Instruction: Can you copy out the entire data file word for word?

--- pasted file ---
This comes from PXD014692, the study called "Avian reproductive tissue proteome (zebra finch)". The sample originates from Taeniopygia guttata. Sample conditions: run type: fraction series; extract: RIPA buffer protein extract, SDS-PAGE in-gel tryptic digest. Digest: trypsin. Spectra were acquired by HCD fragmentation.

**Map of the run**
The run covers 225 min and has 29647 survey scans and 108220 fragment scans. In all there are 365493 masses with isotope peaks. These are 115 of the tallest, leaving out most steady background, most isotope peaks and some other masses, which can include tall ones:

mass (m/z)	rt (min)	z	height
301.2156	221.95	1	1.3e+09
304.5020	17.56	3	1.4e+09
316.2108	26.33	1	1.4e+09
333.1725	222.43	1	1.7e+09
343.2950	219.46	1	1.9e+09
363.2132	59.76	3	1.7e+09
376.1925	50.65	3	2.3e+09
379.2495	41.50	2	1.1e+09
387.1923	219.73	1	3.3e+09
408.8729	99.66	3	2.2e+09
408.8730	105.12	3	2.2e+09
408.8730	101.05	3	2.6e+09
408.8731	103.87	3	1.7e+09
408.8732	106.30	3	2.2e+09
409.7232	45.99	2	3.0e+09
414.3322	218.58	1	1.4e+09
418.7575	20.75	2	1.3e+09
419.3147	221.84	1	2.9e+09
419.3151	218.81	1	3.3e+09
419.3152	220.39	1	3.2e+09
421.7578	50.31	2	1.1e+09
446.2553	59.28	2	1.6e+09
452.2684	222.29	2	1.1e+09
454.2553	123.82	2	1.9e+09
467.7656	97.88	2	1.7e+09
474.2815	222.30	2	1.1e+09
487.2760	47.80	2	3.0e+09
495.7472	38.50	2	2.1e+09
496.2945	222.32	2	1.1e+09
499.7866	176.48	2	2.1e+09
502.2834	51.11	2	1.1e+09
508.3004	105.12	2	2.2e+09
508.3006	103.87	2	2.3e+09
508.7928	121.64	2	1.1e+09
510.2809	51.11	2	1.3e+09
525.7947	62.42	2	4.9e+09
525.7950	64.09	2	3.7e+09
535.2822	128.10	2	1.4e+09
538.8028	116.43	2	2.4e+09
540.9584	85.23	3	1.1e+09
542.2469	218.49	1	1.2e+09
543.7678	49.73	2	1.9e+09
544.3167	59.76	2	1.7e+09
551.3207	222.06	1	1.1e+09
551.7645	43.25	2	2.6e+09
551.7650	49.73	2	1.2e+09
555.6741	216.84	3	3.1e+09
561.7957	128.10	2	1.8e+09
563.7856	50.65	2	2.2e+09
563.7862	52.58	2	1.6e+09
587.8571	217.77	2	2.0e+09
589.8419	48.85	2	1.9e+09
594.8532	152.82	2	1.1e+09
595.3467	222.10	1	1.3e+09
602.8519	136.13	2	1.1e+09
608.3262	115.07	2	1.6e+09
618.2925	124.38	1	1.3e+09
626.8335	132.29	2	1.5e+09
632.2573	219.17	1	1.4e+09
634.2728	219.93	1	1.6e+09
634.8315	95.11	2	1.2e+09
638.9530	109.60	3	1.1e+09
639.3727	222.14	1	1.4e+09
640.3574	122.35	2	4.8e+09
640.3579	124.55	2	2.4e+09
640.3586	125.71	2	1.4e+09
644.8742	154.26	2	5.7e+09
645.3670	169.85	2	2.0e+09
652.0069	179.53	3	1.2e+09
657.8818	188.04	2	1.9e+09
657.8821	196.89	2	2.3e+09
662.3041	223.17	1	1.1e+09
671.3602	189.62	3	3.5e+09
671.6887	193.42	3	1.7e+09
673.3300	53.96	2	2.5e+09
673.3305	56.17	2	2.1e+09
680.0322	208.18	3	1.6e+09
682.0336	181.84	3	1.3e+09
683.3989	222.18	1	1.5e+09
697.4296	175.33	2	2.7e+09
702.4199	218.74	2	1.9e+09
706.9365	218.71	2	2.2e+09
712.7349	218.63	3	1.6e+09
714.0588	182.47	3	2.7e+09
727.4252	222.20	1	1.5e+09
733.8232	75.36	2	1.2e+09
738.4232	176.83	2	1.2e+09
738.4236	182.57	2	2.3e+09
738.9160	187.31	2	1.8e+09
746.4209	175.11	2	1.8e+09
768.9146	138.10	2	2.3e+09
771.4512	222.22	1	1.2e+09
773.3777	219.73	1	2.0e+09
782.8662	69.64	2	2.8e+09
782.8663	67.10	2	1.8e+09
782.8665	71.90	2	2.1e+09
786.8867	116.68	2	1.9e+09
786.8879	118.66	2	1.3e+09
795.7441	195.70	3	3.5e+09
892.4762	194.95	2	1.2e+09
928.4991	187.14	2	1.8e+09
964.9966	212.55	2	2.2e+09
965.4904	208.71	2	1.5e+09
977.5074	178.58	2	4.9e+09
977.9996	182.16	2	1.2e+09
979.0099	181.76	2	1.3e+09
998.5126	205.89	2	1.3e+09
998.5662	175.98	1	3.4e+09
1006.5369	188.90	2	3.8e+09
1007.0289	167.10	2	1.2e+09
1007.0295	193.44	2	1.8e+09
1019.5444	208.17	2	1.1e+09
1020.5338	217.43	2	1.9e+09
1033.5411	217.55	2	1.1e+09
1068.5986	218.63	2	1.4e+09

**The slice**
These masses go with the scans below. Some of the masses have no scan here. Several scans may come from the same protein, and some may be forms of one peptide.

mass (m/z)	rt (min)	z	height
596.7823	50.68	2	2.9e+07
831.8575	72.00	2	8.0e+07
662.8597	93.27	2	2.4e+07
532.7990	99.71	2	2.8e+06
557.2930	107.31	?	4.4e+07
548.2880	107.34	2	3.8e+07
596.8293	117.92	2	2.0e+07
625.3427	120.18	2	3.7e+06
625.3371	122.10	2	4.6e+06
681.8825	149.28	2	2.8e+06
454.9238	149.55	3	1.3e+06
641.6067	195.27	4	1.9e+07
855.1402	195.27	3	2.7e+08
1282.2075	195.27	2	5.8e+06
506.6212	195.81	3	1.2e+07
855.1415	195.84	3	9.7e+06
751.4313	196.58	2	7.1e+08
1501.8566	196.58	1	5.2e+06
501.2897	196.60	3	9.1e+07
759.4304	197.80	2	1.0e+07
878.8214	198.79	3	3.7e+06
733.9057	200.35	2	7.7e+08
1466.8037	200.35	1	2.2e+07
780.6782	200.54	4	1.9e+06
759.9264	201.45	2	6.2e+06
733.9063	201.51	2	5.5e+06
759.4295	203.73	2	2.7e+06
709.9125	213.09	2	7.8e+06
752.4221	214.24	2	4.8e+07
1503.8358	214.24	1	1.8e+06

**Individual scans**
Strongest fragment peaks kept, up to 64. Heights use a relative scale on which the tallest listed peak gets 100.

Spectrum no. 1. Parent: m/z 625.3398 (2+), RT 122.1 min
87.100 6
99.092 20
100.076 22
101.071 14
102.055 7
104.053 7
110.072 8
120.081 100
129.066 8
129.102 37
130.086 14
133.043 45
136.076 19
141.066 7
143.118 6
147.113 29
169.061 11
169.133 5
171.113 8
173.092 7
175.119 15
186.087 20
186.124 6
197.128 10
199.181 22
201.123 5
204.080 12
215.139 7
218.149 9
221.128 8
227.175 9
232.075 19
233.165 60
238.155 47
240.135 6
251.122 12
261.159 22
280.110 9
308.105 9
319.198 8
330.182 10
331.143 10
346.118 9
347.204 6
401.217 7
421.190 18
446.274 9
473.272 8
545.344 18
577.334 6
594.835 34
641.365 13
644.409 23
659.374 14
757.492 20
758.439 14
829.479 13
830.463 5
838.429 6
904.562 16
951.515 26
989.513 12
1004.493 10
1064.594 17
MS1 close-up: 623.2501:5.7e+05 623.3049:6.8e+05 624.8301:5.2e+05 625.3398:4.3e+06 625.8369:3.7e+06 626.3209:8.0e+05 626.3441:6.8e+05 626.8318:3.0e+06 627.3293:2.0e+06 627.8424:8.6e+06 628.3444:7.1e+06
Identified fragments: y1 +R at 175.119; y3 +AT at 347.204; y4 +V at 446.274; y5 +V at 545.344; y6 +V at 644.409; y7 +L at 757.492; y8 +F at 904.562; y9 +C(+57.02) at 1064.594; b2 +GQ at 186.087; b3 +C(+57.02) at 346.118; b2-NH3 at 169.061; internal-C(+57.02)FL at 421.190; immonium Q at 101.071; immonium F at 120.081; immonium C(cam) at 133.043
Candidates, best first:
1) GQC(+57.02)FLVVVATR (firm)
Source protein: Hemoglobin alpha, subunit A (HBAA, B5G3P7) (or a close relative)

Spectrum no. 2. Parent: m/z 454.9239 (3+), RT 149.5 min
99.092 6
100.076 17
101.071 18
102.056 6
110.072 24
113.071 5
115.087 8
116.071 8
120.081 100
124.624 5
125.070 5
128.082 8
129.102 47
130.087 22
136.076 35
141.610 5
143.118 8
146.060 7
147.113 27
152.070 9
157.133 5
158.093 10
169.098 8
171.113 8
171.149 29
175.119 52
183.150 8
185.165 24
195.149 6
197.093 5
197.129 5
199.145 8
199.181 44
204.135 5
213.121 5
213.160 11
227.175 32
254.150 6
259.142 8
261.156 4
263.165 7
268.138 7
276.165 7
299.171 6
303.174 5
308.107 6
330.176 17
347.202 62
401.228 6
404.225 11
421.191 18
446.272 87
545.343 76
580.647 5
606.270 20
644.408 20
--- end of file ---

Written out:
This comes from PXD014692, the study called "Avian reproductive tissue proteome (zebra finch)". The sample originates from Taeniopygia guttata. Sample conditions: run type: fraction series; extract: RIPA buffer protein extract, SDS-PAGE in-gel tryptic digest. Digest: trypsin. Spectra were acquired by HCD fragmentation.

**Map of the run**
The run covers 225 min and has 29647 survey scans and 108220 fragment scans. In all there are 365493 masses with isotope peaks. These are 115 of the tallest, leaving out most steady background, most isotope peaks and some other masses, which can include tall ones:

mass (m/z)	rt (min)	z	height
301.2156	221.95	1	1.3e+09
304.5020	17.56	3	1.4e+09
316.2108	26.33	1	1.4e+09
333.1725	222.43	1	1.7e+09
343.2950	219.46	1	1.9e+09
363.2132	59.76	3	1.7e+09
376.1925	50.65	3	2.3e+09
379.2495	41.50	2	1.1e+09
387.1923	219.73	1	3.3e+09
408.8729	99.66	3	2.2e+09
408.8730	105.12	3	2.2e+09
408.8730	101.05	3	2.6e+09
408.8731	103.87	3	1.7e+09
408.8732	106.30	3	2.2e+09
409.7232	45.99	2	3.0e+09
414.3322	218.58	1	1.4e+09
418.7575	20.75	2	1.3e+09
419.3147	221.84	1	2.9e+09
419.3151	218.81	1	3.3e+09
419.3152	220.39	1	3.2e+09
421.7578	50.31	2	1.1e+09
446.2553	59.28	2	1.6e+09
452.2684	222.29	2	1.1e+09
454.2553	123.82	2	1.9e+09
467.7656	97.88	2	1.7e+09
474.2815	222.30	2	1.1e+09
487.2760	47.80	2	3.0e+09
495.7472	38.50	2	2.1e+09
496.2945	222.32	2	1.1e+09
499.7866	176.48	2	2.1e+09
502.2834	51.11	2	1.1e+09
508.3004	105.12	2	2.2e+09
508.3006	103.87	2	2.3e+09
508.7928	121.64	2	1.1e+09
510.2809	51.11	2	1.3e+09
525.7947	62.42	2	4.9e+09
525.7950	64.09	2	3.7e+09
535.2822	128.10	2	1.4e+09
538.8028	116.43	2	2.4e+09
540.9584	85.23	3	1.1e+09
542.2469	218.49	1	1.2e+09
543.7678	49.73	2	1.9e+09
544.3167	59.76	2	1.7e+09
551.3207	222.06	1	1.1e+09
551.7645	43.25	2	2.6e+09
551.7650	49.73	2	1.2e+09
555.6741	216.84	3	3.1e+09
561.7957	128.10	2	1.8e+09
563.7856	50.65	2	2.2e+09
563.7862	52.58	2	1.6e+09
587.8571	217.77	2	2.0e+09
589.8419	48.85	2	1.9e+09
594.8532	152.82	2	1.1e+09
595.3467	222.10	1	1.3e+09
602.8519	136.13	2	1.1e+09
608.3262	115.07	2	1.6e+09
618.2925	124.38	1	1.3e+09
626.8335	132.29	2	1.5e+09
632.2573	219.17	1	1.4e+09
634.2728	219.93	1	1.6e+09
634.8315	95.11	2	1.2e+09
638.9530	109.60	3	1.1e+09
639.3727	222.14	1	1.4e+09
640.3574	122.35	2	4.8e+09
640.3579	124.55	2	2.4e+09
640.3586	125.71	2	1.4e+09
644.8742	154.26	2	5.7e+09
645.3670	169.85	2	2.0e+09
652.0069	179.53	3	1.2e+09
657.8818	188.04	2	1.9e+09
657.8821	196.89	2	2.3e+09
662.3041	223.17	1	1.1e+09
671.3602	189.62	3	3.5e+09
671.6887	193.42	3	1.7e+09
673.3300	53.96	2	2.5e+09
673.3305	56.17	2	2.1e+09
680.0322	208.18	3	1.6e+09
682.0336	181.84	3	1.3e+09
683.3989	222.18	1	1.5e+09
697.4296	175.33	2	2.7e+09
702.4199	218.74	2	1.9e+09
706.9365	218.71	2	2.2e+09
712.7349	218.63	3	1.6e+09
714.0588	182.47	3	2.7e+09
727.4252	222.20	1	1.5e+09
733.8232	75.36	2	1.2e+09
738.4232	176.83	2	1.2e+09
738.4236	182.57	2	2.3e+09
738.9160	187.31	2	1.8e+09
746.4209	175.11	2	1.8e+09
768.9146	138.10	2	2.3e+09
771.4512	222.22	1	1.2e+09
773.3777	219.73	1	2.0e+09
782.8662	69.64	2	2.8e+09
782.8663	67.10	2	1.8e+09
782.8665	71.90	2	2.1e+09
786.8867	116.68	2	1.9e+09
786.8879	118.66	2	1.3e+09
795.7441	195.70	3	3.5e+09
892.4762	194.95	2	1.2e+09
928.4991	187.14	2	1.8e+09
964.9966	212.55	2	2.2e+09
965.4904	208.71	2	1.5e+09
977.5074	178.58	2	4.9e+09
977.9996	182.16	2	1.2e+09
979.0099	181.76	2	1.3e+09
998.5126	205.89	2	1.3e+09
998.5662	175.98	1	3.4e+09
1006.5369	188.90	2	3.8e+09
1007.0289	167.10	2	1.2e+09
1007.0295	193.44	2	1.8e+09
1019.5444	208.17	2	1.1e+09
1020.5338	217.43	2	1.9e+09
1033.5411	217.55	2	1.1e+09
1068.5986	218.63	2	1.4e+09

**The slice**
These masses go with the scans below. Some of the masses have no scan here. Several scans may come from the same protein, and some may be forms of one peptide.

mass (m/z)	rt (min)	z	height
596.7823	50.68	2	2.9e+07
831.8575	72.00	2	8.0e+07
662.8597	93.27	2	2.4e+07
532.7990	99.71	2	2.8e+06
557.2930	107.31	?	4.4e+07
548.2880	107.34	2	3.8e+07
596.8293	117.92	2	2.0e+07
625.3427	120.18	2	3.7e+06
625.3371	122.10	2	4.6e+06
681.8825	149.28	2	2.8e+06
454.9238	149.55	3	1.3e+06
641.6067	195.27	4	1.9e+07
855.1402	195.27	3	2.7e+08
1282.2075	195.27	2	5.8e+06
506.6212	195.81	3	1.2e+07
855.1415	195.84	3	9.7e+06
751.4313	196.58	2	7.1e+08
1501.8566	196.58	1	5.2e+06
501.2897	196.60	3	9.1e+07
759.4304	197.80	2	1.0e+07
878.8214	198.79	3	3.7e+06
733.9057	200.35	2	7.7e+08
1466.8037	200.35	1	2.2e+07
780.6782	200.54	4	1.9e+06
759.9264	201.45	2	6.2e+06
733.9063	201.51	2	5.5e+06
759.4295	203.73	2	2.7e+06
709.9125	213.09	2	7.8e+06
752.4221	214.24	2	4.8e+07
1503.8358	214.24	1	1.8e+06

**Individual scans**
Strongest fragment peaks kept, up to 64. Heights use a relative scale on which the tallest listed peak gets 100.

Spectrum no. 1. Parent: m/z 625.3398 (2+), RT 122.1 min
87.100 6
99.092 20
100.076 22
101.071 14
102.055 7
104.053 7
110.072 8
120.081 100
129.066 8
129.102 37
130.086 14
133.043 45
136.076 19
141.066 7
143.118 6
147.113 29
169.061 11
169.133 5
171.113 8
173.092 7
175.119 15
186.087 20
186.124 6
197.128 10
199.181 22
201.123 5
204.080 12
215.139 7
218.149 9
221.128 8
227.175 9
232.075 19
233.165 60
238.155 47
240.135 6
251.122 12
261.159 22
280.110 9
308.105 9
319.198 8
330.182 10
331.143 10
346.118 9
347.204 6
401.217 7
421.190 18
446.274 9
473.272 8
545.344 18
577.334 6
594.835 34
641.365 13
644.409 23
659.374 14
757.492 20
758.439 14
829.479 13
830.463 5
838.429 6
904.562 16
951.515 26
989.513 12
1004.493 10
1064.594 17
MS1 close-up: 623.2501:5.7e+05 623.3049:6.8e+05 624.8301:5.2e+05 625.3398:4.3e+06 625.8369:3.7e+06 626.3209:8.0e+05 626.3441:6.8e+05 626.8318:3.0e+06 627.3293:2.0e+06 627.8424:8.6e+06 628.3444:7.1e+06
Identified fragments: y1 +R at 175.119; y3 +AT at 347.204; y4 +V at 446.274; y5 +V at 545.344; y6 +V at 644.409; y7 +L at 757.492; y8 +F at 904.562; y9 +C(+57.02) at 1064.594; b2 +GQ at 186.087; b3 +C(+57.02) at 346.118; b2-NH3 at 169.061; internal-C(+57.02)FL at 421.190; immonium Q at 101.071; immonium F at 120.081; immonium C(cam) at 133.043
Candidates, best first:
1) GQC(+57.02)FLVVVATR (firm)
Source protein: Hemoglobin alpha, subunit A (HBAA, B5G3P7) (or a close relative)

Spectrum no. 2. Parent: m/z 454.9239 (3+), RT 149.5 min
99.092 6
100.076 17
101.071 18
102.056 6
110.072 24
113.071 5
115.087 8
116.071 8
120.081 100
124.624 5
125.070 5
128.082 8
129.102 47
130.087 22
136.076 35
141.610 5
143.118 8
146.060 7
147.113 27
152.070 9
157.133 5
158.093 10
169.098 8
171.113 8
171.149 29
175.119 52
183.150 8
185.165 24
195.149 6
197.093 5
197.129 5
199.145 8
199.181 44
204.135 5
213.121 5
213.160 11
227.175 32
254.150 6
259.142 8
261.156 4
263.165 7
268.138 7
276.165 7
299.171 6
303.174 5
308.107 6
330.176 17
347.202 62
401.228 6
404.225 11
421.191 18
446.272 87
545.343 76
580.647 5
606.270 20
644.408 20